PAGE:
The irony of the album being called “Amnesiac,” as the album likely couldn’t properly be judged unless all other previous knowledge of Radiohead could be forgotten.  Would it stand up? Apply the same logic to King of Limbs.  What would we say about it if we had no idea who these English weirdoes were? Because these days I feel like a lot of us are simply playing their music, nodding in agreement that YES THIS IS RADIOHEAD, THEREFORE IT IS GOOD.  I am no different than this.  I am a total mark for the band, and subscribe to the “this music totally changed my life, bro” meme that most people either associate with Phish or Pink Floyd.  I really disliked King of Limbs when I first heard it, but I didn’t say anything to that point at all.  I didn’t want to be THAT GUY.  The longer a band continues to produce new material, the more inevitably it will be judged against their prior catalog.  I absolutely hate the popular refrain of “Oh, their old stuff is way better,” regardless if it is true or not.  I gave it the standard few listens I give any album, but it just wasn’t sticking.  At a certain point, unless there’s a total reinvention (i.e.: Ok Computer to Kid A) I start wanting to listen to the older, more familiar material.  If you aren’t going to bother writing anything that will inspire me to keep listening to the new material, I am more than ok with ignoring it. This is what happened with King of Limbs. While it would be foolish to dismiss anything else they may release in the future, I can’t say I particularly care what gloomy beats Thom Yorke will dance to next.  Here’s hoping the rest of you still do.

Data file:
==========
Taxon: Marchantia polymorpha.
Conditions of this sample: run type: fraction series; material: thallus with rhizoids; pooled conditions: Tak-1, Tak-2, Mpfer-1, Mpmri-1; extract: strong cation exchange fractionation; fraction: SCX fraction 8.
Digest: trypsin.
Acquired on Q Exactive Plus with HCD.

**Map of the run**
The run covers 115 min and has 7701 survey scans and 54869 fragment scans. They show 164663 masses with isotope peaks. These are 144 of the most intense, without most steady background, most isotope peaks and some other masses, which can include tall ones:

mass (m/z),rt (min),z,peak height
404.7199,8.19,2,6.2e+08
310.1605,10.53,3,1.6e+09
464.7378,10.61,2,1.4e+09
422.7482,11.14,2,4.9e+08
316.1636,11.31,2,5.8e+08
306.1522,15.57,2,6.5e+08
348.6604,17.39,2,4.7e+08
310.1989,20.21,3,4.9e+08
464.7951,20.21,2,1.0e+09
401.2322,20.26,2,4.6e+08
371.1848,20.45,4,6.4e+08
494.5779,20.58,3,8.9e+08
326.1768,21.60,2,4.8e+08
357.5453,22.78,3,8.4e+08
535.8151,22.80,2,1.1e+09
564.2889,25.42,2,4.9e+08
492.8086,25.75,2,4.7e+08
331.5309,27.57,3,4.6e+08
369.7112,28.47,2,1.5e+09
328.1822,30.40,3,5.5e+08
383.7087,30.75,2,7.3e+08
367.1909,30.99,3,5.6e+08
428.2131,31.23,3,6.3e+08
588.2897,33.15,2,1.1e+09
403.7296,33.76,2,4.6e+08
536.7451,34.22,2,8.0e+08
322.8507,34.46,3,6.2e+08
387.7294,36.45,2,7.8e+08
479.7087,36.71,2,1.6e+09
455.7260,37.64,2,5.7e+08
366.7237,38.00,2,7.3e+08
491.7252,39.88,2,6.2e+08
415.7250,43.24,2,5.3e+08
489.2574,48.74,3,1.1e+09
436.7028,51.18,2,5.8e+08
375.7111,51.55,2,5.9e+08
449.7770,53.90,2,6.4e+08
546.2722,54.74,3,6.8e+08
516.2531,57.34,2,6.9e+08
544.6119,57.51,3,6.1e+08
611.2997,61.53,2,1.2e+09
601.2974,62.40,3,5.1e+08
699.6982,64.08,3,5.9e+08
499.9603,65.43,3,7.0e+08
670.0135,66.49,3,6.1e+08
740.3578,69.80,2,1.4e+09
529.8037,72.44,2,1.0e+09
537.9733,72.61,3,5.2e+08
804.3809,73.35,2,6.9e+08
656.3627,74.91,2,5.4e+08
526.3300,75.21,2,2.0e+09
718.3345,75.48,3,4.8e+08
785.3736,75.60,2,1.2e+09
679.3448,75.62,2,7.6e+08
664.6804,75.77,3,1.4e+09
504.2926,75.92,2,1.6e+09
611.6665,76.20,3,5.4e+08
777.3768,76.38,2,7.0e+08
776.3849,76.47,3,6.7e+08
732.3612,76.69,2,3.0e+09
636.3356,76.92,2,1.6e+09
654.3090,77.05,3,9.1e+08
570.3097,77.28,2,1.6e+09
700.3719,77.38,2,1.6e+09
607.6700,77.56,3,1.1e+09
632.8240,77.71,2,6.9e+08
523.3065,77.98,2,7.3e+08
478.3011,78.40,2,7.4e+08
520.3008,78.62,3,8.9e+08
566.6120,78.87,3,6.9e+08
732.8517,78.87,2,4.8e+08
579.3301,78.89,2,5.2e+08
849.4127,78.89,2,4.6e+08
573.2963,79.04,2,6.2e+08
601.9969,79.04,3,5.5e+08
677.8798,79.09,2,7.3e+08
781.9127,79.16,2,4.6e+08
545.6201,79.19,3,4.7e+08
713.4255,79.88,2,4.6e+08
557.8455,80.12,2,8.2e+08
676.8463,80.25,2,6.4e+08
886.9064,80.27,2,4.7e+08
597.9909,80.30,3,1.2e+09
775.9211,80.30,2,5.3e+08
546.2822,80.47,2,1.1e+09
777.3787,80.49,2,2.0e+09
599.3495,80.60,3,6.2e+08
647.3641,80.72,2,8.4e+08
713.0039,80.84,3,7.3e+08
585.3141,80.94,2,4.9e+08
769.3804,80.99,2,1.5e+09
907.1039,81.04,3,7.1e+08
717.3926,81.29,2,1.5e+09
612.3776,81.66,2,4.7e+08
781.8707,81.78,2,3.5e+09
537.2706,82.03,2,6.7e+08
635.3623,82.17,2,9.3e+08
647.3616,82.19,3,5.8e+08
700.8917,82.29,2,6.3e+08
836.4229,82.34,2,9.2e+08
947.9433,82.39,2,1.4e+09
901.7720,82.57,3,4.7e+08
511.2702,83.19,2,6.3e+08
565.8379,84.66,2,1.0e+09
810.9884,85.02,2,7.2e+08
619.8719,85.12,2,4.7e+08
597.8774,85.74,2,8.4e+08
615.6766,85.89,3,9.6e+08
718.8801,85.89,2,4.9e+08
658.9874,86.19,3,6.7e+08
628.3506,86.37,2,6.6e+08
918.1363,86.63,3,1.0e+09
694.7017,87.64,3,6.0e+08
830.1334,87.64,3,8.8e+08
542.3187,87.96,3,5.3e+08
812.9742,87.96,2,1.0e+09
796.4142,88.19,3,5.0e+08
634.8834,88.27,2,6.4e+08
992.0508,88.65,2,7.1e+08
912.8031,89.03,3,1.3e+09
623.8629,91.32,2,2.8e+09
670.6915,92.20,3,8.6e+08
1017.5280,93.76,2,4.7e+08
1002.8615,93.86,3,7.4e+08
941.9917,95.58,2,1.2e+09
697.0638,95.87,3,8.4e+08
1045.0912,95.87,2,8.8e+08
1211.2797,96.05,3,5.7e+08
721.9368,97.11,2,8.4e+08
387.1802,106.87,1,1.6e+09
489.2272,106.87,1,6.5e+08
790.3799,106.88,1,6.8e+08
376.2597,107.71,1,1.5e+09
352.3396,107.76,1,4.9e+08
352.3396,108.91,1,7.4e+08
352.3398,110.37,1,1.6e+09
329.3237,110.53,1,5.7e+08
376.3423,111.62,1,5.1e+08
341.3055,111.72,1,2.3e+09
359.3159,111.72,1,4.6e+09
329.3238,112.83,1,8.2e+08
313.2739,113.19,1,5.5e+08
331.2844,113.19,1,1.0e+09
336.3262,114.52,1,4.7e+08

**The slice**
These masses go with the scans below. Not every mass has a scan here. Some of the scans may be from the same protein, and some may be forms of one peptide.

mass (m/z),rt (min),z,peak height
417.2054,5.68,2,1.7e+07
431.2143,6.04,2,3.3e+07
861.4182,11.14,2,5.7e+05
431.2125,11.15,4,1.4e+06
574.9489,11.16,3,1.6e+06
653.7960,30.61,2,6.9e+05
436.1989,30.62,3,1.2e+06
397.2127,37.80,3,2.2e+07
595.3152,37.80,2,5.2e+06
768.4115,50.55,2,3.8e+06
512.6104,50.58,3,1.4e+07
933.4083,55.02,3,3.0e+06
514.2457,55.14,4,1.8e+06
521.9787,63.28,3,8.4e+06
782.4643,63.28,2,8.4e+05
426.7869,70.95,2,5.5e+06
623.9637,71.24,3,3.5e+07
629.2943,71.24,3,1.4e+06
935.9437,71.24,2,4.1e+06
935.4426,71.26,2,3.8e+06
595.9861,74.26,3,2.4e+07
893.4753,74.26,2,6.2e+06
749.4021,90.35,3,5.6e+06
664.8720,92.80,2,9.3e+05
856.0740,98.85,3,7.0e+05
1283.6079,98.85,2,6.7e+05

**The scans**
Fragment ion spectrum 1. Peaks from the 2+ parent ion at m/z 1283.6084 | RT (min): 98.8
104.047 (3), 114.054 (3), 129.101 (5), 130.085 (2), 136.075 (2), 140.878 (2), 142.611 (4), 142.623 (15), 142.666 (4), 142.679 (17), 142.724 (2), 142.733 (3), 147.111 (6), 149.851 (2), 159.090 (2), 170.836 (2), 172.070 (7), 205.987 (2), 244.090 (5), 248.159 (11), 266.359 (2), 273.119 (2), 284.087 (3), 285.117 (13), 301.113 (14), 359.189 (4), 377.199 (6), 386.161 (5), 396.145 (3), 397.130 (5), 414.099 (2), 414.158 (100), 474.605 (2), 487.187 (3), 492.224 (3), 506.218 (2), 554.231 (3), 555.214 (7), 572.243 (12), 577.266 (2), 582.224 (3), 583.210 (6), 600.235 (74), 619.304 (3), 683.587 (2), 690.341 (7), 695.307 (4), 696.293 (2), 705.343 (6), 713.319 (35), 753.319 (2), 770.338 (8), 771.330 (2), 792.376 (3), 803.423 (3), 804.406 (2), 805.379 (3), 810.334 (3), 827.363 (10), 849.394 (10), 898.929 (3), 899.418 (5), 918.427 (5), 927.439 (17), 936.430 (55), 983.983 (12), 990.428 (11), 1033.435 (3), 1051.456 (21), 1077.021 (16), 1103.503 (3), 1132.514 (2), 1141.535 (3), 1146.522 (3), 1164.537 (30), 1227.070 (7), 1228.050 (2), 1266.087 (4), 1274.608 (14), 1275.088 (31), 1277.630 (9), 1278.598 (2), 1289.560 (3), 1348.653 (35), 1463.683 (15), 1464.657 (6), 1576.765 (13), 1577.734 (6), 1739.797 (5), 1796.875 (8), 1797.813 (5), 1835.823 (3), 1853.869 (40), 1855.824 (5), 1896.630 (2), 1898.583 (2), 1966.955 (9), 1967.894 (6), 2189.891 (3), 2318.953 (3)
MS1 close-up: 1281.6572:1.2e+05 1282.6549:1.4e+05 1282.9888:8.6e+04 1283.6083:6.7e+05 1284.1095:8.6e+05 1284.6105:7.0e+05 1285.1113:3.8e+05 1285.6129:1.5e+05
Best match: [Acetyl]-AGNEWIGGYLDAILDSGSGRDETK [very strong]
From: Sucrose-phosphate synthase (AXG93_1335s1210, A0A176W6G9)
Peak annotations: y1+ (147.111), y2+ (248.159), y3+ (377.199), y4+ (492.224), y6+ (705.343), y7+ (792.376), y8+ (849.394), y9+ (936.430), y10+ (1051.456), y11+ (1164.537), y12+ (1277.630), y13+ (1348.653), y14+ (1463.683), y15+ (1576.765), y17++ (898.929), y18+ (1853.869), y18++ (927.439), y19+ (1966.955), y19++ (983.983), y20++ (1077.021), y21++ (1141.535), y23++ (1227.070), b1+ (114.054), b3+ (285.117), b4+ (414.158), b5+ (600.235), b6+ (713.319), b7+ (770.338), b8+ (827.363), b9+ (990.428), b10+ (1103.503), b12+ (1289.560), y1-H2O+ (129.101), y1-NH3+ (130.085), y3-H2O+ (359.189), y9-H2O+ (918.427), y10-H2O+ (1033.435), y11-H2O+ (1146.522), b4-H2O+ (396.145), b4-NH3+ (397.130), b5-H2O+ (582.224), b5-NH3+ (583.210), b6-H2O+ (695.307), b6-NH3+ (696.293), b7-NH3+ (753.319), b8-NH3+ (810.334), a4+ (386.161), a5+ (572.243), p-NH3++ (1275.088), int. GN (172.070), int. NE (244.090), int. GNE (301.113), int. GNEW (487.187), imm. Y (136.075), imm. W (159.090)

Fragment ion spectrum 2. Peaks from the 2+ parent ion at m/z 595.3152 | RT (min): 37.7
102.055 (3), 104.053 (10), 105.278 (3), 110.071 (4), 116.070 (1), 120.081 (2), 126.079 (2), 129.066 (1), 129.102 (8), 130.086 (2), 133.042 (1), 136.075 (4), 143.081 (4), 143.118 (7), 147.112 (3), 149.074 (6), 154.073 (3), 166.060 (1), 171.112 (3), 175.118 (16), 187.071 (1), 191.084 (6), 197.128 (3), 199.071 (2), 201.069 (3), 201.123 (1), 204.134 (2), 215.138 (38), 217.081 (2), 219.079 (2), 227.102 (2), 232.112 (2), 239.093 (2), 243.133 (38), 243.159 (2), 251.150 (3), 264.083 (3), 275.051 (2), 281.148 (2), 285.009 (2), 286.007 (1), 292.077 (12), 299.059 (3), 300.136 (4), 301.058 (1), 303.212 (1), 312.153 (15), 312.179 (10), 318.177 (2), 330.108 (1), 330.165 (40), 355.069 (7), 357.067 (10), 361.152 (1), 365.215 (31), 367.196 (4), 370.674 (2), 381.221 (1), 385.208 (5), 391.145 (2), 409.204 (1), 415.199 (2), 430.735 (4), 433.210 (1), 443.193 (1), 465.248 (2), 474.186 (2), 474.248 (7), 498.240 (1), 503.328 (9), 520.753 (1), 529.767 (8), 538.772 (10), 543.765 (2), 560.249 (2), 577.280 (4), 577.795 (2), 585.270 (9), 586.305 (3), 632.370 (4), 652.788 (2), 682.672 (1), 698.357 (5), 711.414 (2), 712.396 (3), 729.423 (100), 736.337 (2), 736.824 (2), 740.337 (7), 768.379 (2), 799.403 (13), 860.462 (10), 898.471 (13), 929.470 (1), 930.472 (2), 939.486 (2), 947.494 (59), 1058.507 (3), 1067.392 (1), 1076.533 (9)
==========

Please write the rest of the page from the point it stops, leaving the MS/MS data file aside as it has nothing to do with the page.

3 Responses to “Radiohead Silence”

  1. the self-hating hipster February 13, 2012 at 2:47 pm #

    If you had asked me who my favorite band was in college, I would’ve quickly replied “Radiohead!” By 2003 I had purchased all of their albums to date, all of their singles to cover their B-sides (the best of which by that point, if tracked properly, could have provided two albums worth of above average Alternative Rock) and downloaded 200+ tracks of live recordings, unreleased material, remixes and even the pathetic On a Friday demos. Does that sound Phishy or what?

    If you ask me now what my favorite band is, I wouldn’t know what to say. It wouldn’t be Radiohead. In my article on “prosthetic knowledge”: I explained away some of the boredom associated with “In Rainbows,” but I also made it a point to give “King of Limbs” a few more obligatory listens through. Since then I have listened to “King of Limbs” more and feel that Radiohead needs to continue to evolve and innovate their sound, otherwise their music to me will feel more and more like “a pig, in a cage, on antibiotics.”

  2. Radioheadfreak March 3, 2013 at 12:53 pm #

    Idk . My favourie band still is Radiohead . I Actually did like TKOL

    • the self-hating hipster March 5, 2013 at 10:22 pm #

      My Radiohead albums in order (proper LPs) from best to not the greatest:

      1. OK Computer
      2. The Bends (it’s actually really, close)
      3. Kid A
      4. In Rainbows
      5. Hail to the Thief
      6. Amnesiac
      7. King of Limbs
      8. Pablo Honey

      With that said, I actually like Pablo Honey and my AIM sn when doing homework was “Idioteque85.” There is something to be said about a new release versus their back catalog. For a band that receives nigh obligatory critical kudos I would like Radiohead to jar me with a sonic shift on their next release. They’ve been blazing Alt. Rock trails since the early 90s. Becoming formulaic would imply safety in artistic impotence.